September 14, 2016
William Riley et al.

The application of quality improvement (QI) methods and techniques in public health departments has accelerated rapidly over the last decade catalyzed by the Public Health Accreditation Board (PHAB) with extensive support from the Robert Wood Johnson Foundation (RWJF) and the Centers for Disease Control and Prevention (CDC). Quality improvement is a distinct management process that deploys a coordinated set of techniques to assist departments in meeting the health needs of their communities.

July 14, 2016
Steven H. Woolf et al.

The research community faces a growing need to deliver useful data and actionable evidence to support health systems and policymakers on ways to optimize the health of populations. Translating science into policy has not been the traditional strong suit of investigators, who typically view a journal publication as the endpoint of their work. They are less accustomed to seeing their data as an input to the work of communities and policymakers to improve population health.

July 5, 2016
Sharla Smith et al.

Introduction: This research examines a state-level public health, health care, and policy network focused on efforts to reduce unintentional childhood injuries. The network is composed of 12 organizations: four public health, four health care, and four policy.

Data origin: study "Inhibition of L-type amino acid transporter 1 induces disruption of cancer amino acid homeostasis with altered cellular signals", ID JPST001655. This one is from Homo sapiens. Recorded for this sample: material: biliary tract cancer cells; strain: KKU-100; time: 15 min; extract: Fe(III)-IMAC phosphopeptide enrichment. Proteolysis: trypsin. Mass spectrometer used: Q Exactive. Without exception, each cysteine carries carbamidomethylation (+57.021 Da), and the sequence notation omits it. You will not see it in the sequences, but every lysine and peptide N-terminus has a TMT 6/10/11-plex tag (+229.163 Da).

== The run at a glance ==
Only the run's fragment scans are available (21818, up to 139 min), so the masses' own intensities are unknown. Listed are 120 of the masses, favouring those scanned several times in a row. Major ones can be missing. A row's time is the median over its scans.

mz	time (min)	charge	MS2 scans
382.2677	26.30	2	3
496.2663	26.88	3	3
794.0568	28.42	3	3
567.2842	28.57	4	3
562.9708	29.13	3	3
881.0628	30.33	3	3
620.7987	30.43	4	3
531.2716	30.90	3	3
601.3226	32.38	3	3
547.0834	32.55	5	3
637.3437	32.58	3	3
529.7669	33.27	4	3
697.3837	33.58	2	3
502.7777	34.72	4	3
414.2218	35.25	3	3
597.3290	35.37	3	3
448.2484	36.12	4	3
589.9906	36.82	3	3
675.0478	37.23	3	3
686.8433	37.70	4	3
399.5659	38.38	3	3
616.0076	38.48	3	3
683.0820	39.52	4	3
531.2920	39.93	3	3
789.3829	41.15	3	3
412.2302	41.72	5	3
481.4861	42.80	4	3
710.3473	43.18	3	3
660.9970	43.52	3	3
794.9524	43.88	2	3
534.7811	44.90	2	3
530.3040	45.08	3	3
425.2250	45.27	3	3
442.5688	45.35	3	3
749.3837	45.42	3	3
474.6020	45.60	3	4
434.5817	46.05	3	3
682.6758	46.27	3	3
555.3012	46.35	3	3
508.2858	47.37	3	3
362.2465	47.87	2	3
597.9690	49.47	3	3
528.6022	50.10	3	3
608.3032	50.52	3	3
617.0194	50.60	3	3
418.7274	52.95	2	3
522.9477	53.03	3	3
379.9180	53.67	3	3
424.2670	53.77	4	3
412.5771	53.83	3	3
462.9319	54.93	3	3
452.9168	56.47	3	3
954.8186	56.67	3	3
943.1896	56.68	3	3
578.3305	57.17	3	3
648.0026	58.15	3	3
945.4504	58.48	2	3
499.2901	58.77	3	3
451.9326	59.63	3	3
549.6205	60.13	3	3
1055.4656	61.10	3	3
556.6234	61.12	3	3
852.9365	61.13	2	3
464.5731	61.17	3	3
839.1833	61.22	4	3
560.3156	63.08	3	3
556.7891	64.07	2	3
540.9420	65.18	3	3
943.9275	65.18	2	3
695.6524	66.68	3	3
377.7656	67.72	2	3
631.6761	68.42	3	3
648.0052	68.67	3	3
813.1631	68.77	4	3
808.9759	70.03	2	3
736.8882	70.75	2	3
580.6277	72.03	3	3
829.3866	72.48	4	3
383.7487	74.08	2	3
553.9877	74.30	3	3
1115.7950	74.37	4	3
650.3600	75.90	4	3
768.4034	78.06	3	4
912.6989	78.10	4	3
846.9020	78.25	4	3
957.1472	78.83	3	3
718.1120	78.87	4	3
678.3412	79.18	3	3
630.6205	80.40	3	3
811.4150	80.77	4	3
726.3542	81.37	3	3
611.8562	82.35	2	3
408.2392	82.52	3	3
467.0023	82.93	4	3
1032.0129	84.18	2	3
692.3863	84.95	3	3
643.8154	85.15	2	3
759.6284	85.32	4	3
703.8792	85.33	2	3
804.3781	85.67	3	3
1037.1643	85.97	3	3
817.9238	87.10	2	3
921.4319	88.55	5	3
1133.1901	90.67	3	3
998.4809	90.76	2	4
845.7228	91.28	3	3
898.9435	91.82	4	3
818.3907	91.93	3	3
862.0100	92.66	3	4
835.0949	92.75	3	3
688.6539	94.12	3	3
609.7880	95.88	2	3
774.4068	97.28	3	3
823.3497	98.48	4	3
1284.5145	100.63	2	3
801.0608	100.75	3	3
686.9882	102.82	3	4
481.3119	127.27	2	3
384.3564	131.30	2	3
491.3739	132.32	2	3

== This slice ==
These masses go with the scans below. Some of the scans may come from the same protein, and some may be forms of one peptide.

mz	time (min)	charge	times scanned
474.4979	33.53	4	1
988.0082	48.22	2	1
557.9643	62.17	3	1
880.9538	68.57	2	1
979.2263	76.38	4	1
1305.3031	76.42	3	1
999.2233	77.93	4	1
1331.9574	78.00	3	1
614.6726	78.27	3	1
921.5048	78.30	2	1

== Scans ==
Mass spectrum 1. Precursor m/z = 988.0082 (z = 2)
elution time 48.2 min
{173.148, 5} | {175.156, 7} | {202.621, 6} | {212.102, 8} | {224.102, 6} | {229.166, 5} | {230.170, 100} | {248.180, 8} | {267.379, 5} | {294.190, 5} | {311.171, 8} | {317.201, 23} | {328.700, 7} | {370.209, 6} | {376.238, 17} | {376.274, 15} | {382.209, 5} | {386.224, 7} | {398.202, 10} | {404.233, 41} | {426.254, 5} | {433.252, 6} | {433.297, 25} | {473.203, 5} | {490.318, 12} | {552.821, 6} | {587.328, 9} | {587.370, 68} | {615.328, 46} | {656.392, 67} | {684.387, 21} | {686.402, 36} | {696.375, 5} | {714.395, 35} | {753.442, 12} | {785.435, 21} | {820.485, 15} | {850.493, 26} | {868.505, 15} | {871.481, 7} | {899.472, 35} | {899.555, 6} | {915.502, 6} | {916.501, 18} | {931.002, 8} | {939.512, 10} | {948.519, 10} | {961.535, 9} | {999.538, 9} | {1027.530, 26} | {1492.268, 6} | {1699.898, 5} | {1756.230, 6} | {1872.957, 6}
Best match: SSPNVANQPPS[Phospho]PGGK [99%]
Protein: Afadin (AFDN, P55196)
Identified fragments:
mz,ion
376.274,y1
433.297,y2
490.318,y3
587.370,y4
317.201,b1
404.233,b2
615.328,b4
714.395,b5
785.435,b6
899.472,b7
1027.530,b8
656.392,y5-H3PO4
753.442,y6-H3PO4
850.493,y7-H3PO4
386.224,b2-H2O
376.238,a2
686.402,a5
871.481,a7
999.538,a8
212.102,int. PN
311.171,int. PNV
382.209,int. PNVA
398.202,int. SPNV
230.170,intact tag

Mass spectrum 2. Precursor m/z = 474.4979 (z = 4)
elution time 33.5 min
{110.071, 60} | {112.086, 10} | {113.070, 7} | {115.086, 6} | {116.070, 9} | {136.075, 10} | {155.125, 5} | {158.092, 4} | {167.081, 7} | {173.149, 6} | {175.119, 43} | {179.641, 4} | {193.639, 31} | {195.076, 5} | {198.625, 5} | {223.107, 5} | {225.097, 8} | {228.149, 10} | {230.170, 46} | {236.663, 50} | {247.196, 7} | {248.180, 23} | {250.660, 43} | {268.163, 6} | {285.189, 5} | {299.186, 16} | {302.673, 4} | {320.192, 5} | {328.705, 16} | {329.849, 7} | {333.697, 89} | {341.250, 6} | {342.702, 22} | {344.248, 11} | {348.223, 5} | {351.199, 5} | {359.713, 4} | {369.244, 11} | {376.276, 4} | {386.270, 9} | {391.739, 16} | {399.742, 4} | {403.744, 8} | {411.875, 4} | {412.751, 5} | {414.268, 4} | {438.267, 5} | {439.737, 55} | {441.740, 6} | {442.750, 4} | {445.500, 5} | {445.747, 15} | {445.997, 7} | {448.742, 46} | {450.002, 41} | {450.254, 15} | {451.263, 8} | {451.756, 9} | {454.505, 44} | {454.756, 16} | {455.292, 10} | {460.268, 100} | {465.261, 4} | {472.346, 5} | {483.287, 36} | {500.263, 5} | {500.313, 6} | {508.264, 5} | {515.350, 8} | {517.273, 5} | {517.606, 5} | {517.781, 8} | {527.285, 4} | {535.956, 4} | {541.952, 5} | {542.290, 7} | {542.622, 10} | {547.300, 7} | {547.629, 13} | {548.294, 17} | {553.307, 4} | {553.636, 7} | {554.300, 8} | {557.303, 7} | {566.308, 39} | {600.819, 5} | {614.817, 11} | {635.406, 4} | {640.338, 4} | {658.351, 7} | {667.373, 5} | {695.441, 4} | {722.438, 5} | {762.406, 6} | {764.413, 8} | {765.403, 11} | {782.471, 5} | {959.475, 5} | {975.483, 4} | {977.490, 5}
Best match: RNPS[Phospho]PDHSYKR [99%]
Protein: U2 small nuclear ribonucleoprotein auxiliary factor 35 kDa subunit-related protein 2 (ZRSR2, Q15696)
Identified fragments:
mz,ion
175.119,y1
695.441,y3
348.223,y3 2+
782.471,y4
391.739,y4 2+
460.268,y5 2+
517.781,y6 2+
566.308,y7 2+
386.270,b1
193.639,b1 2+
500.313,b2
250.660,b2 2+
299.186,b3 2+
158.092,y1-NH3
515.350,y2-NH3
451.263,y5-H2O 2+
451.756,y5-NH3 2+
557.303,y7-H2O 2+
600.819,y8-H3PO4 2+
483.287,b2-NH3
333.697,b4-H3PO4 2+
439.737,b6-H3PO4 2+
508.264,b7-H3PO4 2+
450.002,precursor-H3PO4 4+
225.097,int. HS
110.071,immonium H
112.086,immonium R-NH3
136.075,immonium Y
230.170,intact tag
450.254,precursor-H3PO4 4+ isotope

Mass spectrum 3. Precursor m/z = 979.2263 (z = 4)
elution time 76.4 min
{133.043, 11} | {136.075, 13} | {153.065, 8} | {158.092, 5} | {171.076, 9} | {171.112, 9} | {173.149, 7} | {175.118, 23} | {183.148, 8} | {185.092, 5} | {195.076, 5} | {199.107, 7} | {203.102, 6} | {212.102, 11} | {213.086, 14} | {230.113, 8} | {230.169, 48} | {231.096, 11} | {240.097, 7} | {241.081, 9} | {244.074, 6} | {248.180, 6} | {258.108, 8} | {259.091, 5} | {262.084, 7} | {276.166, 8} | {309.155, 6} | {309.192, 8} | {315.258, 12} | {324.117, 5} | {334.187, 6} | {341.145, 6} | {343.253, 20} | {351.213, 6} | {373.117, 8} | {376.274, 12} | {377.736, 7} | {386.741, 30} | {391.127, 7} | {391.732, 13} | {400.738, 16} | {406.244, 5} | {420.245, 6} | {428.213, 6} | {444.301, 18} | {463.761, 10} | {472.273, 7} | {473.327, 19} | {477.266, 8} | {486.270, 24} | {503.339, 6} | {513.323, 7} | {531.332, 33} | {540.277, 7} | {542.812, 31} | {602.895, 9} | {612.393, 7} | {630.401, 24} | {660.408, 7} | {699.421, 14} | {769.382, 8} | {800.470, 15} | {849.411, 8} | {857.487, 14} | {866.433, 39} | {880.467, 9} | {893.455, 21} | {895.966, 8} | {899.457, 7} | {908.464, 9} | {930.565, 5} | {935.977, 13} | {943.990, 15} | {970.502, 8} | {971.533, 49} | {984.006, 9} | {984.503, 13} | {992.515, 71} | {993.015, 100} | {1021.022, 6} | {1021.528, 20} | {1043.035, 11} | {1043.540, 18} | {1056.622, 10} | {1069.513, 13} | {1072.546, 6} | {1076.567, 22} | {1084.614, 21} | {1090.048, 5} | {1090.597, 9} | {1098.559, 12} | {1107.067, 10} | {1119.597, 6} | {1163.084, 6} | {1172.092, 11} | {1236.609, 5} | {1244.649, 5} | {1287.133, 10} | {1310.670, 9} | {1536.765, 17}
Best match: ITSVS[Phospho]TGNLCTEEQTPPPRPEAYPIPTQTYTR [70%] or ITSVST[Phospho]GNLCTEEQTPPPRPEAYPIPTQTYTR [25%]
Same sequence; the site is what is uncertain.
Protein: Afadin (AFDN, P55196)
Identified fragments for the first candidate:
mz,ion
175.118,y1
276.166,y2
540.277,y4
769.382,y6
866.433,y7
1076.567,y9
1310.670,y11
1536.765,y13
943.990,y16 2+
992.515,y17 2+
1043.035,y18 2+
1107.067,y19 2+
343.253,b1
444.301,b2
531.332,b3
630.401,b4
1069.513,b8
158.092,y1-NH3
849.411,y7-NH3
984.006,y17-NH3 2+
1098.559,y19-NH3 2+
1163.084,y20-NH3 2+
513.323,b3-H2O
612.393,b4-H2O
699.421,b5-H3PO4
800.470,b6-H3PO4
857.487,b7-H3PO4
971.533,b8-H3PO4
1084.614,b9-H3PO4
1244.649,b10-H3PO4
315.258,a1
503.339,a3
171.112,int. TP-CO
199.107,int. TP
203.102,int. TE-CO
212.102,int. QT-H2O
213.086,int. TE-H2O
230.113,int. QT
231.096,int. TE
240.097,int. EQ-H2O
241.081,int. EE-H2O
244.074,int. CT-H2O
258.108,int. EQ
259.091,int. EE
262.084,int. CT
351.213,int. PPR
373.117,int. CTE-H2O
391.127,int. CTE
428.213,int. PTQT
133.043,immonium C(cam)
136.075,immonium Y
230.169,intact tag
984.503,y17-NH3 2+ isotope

Methods: A 23-item survey was administered to the 12 organizations between January and June 2015. Analyses were conducted using HyperResearch and UCInet 6.

July 5, 2016
Georgeen Polyak PhD et al.

Background: The lack of a stable and adequate funding system for local health departments in the U.S. has been well documented. The lack of a comprehensive financial reporting system in public health, including a uniform chart of accounts, hampers the ability of local health departments to make a case to legislators and administrators for increased funding from local and state sources.

July 5, 2016
Nancy L. Winterbauer et al.

Introduction: The cost of providing a basic set of public health services necessary not been well-described. Recent work suggests public health practitioners are unlikely to have the empirically-based financing information necessary to make informed decisions regarding practice. The purpose of this paper is to describe the development of a costing tool used to collect primary data on the number of services provided, staff employed, and costs incurred for two types of mandated environmental health services: food and lodging inspections and onsite water services.

July 5, 2016
Steven H. Woolf et al.

A recently released map of Kentucky demonstrates how life expectancy varies across the state’s 120 counties. The map vividly shows a decline in life expectancy as one travels east from the “Golden Triangle” in central urban Kentucky to the mountains of Appalachia. The lowest life expectancies are largely in the far southeastern portion of the state, where residents of the Central Highlands have confronted adverse social determinants of health for generations.